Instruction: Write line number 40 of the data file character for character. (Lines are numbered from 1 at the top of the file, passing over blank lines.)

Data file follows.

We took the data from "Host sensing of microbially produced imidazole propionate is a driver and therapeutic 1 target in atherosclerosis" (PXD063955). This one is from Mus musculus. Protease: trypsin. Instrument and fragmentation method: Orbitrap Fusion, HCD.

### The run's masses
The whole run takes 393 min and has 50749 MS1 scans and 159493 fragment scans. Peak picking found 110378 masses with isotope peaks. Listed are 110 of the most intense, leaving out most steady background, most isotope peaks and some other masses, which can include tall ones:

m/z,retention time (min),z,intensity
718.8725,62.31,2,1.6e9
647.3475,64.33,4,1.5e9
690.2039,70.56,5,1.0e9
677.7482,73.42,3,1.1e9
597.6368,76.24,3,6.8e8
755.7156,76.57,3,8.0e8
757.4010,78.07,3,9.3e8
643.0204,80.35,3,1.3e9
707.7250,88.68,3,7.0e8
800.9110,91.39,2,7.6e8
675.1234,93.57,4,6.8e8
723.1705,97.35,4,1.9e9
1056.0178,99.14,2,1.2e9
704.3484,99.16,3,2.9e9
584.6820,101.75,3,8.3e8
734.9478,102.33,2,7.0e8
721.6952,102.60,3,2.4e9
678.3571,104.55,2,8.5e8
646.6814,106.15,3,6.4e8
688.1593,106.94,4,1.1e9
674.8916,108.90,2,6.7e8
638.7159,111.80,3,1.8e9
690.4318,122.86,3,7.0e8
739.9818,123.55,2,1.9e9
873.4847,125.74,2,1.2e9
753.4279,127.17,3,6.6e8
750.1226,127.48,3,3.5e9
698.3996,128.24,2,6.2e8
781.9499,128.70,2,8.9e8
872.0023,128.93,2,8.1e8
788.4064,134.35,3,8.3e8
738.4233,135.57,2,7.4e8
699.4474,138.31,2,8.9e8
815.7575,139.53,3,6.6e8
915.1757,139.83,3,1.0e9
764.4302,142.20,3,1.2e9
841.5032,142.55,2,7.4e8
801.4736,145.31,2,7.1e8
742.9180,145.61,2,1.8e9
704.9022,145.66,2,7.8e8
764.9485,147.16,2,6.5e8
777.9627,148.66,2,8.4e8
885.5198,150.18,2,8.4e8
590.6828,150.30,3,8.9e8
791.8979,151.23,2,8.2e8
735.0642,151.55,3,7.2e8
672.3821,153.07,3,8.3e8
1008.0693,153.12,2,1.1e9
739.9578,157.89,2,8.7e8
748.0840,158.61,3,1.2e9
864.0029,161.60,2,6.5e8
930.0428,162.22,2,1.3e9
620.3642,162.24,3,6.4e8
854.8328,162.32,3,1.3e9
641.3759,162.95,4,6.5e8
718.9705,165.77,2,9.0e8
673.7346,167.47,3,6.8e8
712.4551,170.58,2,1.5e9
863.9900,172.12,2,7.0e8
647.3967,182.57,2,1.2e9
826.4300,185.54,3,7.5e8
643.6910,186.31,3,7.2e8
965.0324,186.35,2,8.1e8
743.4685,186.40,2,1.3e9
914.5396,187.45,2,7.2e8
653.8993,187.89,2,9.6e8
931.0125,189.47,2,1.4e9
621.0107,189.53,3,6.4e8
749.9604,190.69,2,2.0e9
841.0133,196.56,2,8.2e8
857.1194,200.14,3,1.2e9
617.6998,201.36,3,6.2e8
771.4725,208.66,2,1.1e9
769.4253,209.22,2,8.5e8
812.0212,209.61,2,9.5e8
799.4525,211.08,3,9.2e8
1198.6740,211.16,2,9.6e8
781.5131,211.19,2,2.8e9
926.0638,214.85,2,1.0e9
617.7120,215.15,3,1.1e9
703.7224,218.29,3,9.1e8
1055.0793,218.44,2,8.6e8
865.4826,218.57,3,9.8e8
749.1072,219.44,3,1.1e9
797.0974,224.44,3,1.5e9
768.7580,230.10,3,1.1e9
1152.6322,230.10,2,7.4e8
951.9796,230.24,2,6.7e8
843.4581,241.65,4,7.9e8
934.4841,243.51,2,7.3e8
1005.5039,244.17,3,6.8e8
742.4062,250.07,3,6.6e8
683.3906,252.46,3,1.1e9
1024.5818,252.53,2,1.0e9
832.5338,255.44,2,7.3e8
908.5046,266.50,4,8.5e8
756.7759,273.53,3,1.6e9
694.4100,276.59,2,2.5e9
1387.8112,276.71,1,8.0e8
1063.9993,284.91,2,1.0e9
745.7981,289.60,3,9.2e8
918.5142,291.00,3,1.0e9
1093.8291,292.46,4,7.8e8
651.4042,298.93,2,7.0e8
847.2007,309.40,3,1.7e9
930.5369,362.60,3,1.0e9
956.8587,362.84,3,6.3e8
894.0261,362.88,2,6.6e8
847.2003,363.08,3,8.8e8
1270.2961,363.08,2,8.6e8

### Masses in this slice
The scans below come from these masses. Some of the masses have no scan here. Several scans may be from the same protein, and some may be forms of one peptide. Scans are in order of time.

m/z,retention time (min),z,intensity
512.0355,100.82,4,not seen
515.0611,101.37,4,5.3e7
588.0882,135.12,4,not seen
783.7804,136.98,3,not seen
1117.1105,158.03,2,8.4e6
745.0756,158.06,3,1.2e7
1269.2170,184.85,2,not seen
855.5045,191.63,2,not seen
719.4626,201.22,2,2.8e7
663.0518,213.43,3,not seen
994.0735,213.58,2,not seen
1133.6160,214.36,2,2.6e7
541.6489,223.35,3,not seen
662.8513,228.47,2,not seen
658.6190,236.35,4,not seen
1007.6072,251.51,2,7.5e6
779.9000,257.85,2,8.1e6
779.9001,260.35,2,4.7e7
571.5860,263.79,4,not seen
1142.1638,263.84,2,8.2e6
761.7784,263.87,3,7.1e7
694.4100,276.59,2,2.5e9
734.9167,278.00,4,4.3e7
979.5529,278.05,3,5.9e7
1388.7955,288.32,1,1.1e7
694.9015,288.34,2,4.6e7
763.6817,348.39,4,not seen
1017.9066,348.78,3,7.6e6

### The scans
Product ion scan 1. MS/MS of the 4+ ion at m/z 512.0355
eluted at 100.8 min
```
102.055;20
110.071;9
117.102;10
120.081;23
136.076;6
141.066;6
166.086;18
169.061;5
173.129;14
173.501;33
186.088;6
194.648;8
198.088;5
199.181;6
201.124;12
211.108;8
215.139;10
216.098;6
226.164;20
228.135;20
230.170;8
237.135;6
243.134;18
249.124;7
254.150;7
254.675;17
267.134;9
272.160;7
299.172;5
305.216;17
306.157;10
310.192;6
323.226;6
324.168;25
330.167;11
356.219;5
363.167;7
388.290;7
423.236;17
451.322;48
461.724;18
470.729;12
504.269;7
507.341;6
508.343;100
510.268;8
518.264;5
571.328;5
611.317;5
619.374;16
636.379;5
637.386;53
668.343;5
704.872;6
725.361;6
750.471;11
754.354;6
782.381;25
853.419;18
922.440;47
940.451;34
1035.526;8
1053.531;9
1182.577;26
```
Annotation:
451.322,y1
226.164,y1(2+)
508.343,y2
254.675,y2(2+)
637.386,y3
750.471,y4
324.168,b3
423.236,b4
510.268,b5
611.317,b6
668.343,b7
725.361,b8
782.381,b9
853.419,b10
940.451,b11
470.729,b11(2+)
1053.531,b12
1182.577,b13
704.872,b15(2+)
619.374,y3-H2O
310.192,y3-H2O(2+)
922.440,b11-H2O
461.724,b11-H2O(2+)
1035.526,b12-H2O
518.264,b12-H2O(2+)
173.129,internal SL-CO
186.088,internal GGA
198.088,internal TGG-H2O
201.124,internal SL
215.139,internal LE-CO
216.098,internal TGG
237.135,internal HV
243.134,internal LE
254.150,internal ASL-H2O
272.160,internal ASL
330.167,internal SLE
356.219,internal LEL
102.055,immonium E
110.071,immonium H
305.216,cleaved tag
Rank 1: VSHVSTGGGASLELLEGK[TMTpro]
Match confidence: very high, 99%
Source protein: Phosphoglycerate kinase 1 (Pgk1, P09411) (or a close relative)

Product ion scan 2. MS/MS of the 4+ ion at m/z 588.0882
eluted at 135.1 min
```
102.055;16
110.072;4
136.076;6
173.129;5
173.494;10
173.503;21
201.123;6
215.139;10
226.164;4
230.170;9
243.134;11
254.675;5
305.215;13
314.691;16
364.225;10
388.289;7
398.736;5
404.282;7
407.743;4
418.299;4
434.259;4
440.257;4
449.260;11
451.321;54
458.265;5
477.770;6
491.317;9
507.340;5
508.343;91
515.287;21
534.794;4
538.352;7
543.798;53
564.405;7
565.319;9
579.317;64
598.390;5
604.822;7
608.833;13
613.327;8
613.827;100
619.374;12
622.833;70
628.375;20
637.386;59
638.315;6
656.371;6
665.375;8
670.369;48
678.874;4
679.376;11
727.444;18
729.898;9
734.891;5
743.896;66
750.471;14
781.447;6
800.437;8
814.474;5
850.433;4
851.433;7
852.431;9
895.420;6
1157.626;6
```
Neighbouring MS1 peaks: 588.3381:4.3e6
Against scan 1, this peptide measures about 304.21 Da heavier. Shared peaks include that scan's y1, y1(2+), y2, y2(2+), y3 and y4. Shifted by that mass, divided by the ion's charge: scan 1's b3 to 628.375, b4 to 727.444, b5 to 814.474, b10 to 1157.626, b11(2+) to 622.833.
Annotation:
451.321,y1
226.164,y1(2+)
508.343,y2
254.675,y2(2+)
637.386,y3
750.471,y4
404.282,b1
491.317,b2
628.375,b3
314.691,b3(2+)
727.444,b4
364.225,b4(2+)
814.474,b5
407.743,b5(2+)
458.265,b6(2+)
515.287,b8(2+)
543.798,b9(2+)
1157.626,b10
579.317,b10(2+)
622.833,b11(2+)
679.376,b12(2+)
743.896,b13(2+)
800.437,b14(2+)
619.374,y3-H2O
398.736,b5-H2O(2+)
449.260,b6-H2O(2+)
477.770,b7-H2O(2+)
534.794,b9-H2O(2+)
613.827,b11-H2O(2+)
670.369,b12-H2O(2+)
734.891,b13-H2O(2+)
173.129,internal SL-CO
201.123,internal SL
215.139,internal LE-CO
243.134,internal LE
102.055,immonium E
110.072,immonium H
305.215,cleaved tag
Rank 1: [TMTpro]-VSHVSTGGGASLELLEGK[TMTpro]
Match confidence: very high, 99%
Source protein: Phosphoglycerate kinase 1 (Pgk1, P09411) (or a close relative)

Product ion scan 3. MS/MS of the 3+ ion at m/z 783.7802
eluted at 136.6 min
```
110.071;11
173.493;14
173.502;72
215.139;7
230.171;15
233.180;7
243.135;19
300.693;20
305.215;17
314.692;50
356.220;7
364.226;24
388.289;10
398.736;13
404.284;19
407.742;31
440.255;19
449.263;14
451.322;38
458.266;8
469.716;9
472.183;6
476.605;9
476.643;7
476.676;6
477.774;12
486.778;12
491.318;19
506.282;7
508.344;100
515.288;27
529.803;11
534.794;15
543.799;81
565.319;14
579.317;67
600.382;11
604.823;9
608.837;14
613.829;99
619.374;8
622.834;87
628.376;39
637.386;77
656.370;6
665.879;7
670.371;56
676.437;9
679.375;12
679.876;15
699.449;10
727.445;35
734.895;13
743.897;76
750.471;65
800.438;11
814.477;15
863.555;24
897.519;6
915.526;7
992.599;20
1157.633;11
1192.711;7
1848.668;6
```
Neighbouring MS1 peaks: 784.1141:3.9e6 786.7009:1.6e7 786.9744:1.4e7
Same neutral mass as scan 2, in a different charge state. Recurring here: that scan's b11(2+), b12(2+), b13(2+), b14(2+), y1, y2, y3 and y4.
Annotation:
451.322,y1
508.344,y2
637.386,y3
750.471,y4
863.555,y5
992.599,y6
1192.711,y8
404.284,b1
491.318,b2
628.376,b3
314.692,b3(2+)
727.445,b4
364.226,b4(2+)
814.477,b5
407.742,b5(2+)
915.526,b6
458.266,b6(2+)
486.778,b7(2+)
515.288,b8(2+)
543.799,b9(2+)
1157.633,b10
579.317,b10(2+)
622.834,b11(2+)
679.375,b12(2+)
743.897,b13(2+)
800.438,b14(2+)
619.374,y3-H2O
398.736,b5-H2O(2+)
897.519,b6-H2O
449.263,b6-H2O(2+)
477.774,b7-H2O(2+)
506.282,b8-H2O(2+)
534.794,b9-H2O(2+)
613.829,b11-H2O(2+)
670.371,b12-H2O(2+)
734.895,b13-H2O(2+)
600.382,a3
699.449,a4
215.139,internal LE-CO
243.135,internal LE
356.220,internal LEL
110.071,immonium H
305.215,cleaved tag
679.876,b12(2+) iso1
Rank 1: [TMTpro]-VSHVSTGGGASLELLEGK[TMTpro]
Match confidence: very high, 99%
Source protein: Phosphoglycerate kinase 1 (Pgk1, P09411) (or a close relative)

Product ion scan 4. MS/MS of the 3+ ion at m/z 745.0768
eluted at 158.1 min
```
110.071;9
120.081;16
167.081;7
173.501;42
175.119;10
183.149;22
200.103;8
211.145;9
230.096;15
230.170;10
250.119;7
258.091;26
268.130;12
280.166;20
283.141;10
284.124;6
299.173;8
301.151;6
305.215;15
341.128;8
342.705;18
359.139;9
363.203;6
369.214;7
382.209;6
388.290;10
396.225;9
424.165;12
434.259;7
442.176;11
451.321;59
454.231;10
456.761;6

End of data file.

764.4302,142.20,3,1.2e9